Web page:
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Career Profile: Medical Illustrator

Career Profile: Medical Illustrator

Don Bliss, M.A., Medical Illustrator, Medical Arts and Photography Branch, Office of Research Services, NIH

National Institutes of Health: Office of Science Education

I chose this career because…

I chose to become a medical illustrator, because when growing up, I always loved art. Like every other kid, I drew all the time, but didn’t stop as I grew older. Though I loved drawing, I never considered art as a career. I associated art with painters living in dingy studios barely scraping by. By the time I got to high school, I really liked biology. My biology teacher made learning the structure and mechanisms of life fun. He gave bonus points for the drawings I included in my lab reports, and encouraged me to do better ones.

In college I decided to pursue medicine, and enrolled in a pre-med curriculum. I snuck an art class into each semester just for fun. One afternoon while studying in the biology department, I saw a poster that asked, “What can you do with a biology degree?” A medical illustrator was on the poster’s list. I’d never heard of it before but thought it sounded perfect. I found an old pamphlet from the Association of Medical Illustrators in the campus placement office. I was amazed to discover that medical illustration was the perfect union of the two seemingly unrelated areas I loved.

• B.S., Biology, Southwest Missouri State University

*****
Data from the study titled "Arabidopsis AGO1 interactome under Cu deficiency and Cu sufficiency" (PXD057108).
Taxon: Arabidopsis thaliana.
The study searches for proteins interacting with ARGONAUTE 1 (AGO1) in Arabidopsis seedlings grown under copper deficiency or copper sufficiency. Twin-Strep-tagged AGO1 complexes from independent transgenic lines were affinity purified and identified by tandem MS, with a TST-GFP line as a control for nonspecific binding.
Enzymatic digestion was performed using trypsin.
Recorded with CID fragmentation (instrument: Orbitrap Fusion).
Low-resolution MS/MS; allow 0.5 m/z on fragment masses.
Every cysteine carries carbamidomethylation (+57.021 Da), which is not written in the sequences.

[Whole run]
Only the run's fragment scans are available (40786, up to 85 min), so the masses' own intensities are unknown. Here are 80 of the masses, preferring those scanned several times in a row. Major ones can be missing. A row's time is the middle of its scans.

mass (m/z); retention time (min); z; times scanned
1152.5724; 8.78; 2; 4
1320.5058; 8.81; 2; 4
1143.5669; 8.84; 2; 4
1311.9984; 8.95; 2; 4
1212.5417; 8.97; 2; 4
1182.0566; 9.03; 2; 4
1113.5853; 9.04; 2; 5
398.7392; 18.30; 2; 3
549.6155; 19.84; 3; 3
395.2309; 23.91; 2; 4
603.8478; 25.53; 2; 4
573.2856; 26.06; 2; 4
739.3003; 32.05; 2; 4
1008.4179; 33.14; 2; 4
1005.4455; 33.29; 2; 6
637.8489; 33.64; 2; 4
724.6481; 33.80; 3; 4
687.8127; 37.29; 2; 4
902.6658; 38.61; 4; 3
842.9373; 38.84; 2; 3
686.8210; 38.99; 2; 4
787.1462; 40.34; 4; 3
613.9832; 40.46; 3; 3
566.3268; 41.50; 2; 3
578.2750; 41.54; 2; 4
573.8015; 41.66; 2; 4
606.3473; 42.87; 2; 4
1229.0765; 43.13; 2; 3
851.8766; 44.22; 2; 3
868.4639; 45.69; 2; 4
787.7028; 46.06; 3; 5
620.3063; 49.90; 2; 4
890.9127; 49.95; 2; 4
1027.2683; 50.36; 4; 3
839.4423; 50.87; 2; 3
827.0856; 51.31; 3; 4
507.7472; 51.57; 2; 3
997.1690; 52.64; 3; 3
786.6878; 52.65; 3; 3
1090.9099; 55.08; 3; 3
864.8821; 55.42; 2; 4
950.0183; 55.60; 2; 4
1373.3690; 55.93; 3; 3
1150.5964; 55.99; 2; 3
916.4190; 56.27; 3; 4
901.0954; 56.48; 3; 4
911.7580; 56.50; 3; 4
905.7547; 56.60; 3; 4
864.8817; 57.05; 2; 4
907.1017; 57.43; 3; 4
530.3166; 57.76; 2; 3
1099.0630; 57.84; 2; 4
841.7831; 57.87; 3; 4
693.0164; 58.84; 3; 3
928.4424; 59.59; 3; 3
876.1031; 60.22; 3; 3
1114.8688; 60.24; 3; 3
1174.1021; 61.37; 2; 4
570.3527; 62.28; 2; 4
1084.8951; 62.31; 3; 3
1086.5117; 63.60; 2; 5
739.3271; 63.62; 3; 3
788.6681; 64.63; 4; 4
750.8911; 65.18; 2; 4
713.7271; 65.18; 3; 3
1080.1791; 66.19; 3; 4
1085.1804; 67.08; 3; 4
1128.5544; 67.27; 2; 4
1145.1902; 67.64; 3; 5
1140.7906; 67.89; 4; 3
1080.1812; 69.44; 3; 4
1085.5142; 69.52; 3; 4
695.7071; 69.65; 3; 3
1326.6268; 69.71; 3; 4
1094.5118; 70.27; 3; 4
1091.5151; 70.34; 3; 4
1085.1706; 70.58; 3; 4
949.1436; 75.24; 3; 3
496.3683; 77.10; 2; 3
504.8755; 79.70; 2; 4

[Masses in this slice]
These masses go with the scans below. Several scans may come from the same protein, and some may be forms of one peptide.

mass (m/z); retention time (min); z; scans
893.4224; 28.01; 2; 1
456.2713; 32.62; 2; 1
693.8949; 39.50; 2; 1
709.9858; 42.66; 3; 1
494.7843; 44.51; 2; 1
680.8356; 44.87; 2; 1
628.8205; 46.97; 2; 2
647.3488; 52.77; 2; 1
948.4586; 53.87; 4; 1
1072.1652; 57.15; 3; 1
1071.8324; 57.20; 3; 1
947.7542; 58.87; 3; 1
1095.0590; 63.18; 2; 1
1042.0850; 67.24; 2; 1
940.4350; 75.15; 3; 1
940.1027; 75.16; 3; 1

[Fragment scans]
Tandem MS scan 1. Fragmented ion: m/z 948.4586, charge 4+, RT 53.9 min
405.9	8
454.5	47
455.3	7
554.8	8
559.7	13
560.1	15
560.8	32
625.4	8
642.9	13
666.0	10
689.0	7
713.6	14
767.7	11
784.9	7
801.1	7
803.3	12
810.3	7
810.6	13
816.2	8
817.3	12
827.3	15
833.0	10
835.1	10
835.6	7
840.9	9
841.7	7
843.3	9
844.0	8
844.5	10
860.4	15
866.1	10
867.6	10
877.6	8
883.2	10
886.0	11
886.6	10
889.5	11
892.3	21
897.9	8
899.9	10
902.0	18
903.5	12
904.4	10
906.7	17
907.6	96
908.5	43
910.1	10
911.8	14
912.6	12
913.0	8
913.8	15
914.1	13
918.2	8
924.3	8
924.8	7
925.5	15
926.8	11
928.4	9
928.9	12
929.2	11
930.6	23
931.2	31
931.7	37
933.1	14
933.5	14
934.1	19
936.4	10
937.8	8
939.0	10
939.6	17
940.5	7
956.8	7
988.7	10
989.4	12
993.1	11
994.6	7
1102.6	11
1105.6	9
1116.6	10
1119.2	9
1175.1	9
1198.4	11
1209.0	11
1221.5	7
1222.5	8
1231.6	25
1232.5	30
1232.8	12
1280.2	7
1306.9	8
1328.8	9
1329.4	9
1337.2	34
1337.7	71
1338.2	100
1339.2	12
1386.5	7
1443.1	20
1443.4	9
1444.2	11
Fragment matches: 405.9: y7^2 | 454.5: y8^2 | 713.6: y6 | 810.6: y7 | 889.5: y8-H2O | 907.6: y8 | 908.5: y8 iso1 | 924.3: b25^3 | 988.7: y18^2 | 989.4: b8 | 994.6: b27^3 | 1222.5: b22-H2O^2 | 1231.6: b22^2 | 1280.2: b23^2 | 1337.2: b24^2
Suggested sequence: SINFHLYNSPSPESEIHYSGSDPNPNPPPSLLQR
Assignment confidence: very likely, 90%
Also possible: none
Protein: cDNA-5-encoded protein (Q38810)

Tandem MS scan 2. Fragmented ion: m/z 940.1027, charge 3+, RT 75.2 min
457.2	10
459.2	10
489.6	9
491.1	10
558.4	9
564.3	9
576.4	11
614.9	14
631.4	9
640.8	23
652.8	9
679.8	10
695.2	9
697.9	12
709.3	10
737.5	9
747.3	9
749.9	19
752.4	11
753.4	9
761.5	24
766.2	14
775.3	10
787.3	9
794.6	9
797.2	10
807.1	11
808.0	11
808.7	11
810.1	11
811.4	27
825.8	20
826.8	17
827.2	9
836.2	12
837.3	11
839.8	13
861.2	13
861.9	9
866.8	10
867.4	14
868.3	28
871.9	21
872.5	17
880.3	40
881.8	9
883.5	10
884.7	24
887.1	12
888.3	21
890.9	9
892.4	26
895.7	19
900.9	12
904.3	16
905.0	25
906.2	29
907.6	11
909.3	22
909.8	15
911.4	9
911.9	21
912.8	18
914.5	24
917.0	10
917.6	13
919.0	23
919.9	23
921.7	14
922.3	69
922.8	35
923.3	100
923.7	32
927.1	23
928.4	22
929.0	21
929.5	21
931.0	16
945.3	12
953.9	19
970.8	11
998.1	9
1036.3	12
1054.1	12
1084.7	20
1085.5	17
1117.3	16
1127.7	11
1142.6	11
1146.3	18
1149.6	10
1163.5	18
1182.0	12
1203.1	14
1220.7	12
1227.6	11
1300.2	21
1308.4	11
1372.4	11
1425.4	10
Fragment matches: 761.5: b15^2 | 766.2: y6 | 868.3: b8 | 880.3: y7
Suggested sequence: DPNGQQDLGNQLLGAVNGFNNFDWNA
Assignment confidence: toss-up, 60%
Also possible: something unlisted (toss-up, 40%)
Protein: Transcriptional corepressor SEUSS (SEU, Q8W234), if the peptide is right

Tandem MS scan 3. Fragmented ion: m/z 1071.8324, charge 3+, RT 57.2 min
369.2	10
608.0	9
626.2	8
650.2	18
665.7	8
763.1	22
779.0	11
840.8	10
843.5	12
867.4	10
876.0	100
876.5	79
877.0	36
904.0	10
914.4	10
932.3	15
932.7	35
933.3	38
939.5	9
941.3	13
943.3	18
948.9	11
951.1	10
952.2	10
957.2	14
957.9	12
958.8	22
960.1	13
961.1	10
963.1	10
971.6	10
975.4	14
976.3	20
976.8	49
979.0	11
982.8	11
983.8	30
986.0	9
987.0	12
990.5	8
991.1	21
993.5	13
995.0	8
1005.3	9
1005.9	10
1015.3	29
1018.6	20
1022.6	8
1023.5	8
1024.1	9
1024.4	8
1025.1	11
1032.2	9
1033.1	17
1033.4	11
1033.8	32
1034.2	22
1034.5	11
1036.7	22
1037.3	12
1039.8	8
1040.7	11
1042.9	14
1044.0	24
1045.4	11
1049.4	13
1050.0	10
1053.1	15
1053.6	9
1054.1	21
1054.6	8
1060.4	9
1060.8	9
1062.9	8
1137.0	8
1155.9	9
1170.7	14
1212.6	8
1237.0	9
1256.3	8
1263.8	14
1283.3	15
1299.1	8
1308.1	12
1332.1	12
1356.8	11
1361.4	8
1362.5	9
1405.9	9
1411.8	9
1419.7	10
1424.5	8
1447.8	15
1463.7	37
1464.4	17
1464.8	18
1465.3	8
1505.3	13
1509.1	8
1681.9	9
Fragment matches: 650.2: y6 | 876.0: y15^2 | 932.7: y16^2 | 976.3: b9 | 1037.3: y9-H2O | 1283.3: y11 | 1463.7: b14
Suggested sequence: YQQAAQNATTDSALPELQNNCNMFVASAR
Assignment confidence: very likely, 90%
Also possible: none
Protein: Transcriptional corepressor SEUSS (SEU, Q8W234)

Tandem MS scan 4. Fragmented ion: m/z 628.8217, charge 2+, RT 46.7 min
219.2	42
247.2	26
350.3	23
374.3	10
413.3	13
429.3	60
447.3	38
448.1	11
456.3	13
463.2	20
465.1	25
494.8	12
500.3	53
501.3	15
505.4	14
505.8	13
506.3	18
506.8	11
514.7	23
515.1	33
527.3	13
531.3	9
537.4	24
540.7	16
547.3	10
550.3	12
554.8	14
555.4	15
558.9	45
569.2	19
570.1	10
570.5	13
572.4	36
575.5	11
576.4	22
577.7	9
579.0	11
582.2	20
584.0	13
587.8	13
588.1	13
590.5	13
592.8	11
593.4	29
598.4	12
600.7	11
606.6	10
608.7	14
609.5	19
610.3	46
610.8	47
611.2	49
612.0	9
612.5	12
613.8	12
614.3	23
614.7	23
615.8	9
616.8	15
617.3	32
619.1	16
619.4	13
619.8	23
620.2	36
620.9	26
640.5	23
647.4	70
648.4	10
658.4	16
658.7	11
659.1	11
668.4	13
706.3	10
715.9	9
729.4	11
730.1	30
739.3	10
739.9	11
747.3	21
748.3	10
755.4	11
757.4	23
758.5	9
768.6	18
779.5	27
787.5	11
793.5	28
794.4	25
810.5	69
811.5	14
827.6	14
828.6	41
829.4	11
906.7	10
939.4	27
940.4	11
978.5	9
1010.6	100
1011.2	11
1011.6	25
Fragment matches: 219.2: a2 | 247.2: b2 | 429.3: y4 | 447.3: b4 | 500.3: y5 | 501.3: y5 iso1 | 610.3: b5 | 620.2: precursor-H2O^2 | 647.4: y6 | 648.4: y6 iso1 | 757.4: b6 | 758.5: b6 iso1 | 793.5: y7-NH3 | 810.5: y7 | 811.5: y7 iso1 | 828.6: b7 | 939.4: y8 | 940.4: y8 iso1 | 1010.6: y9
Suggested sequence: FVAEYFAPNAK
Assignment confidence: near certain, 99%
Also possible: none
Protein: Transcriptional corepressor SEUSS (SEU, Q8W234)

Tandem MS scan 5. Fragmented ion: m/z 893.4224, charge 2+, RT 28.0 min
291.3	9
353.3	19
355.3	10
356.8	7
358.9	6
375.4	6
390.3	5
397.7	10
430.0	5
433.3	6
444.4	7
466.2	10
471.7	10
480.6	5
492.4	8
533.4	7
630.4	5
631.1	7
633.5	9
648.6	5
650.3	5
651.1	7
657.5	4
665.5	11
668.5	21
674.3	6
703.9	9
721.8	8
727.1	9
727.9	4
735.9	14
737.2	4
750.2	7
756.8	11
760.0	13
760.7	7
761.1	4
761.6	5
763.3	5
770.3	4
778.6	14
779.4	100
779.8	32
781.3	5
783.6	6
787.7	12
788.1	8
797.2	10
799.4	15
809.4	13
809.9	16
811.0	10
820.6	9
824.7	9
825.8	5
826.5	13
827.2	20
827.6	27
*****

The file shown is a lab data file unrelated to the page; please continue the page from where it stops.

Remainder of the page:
• M.A., Medical and Biological Illustration, Johns Hopkins University School of Medicine

My typical workday involves…

My typical workday involves translating complex science topics and research findings into easy-to-understand illustrations. I meet with doctors and scientists, find out the story they want to tell, and discuss how best to illustrate or animate it. I research the subject I’m working on to understand the concepts.

Understanding the scientific content is what separates medical illustrators from other artists. We want to be able to suggest solutions the scientist hasn’t considered. If I don’t understand the problem, then I create a cleaned-up version of the figure the doctor sketched. If I do understand the problem, I use my artistic training to suggest illustrations that will explain the concepts more clearly.

We start every project with a paper, pencil and a stack of research material. Illustrations or animations are worked through on paper and checked with the scientist for accuracy. We usually use computers to finalize the sketches and add color. Computers are also essential for animation and 3D molecular illustrations.

What I like best/least about my work…

What I like best about my work is the amazing quality and variety of science at the NIH. The doctors I work with are brilliant and inspiring. Our medical arts and printing group consists of creative, intelligent people that I learn from each day. Every project is an opportunity to learn and most of the lessons aren’t in the science books yet. I get a real kick out of helping to explain new science, especially, for example, science that might lead to a vaccine for AIDS or a treatment to destroy tumors.

What I like least about my work is that I don’t have enough time to do everything I want. I’d like to keep up with 3D animation advances, or study more Flash web animation. I’d like to go back to school to study some of the biological fields that have expanded since I graduated. I’d like to sink more time into my favorite projects, but we are simply too busy. There are always more clients lined-up outside the office door.

My career goals are…

My career goal for the future is to make the NIH Medical Arts and Photography Branch the acknowledged source for medical illustrations and videos for all federal agencies.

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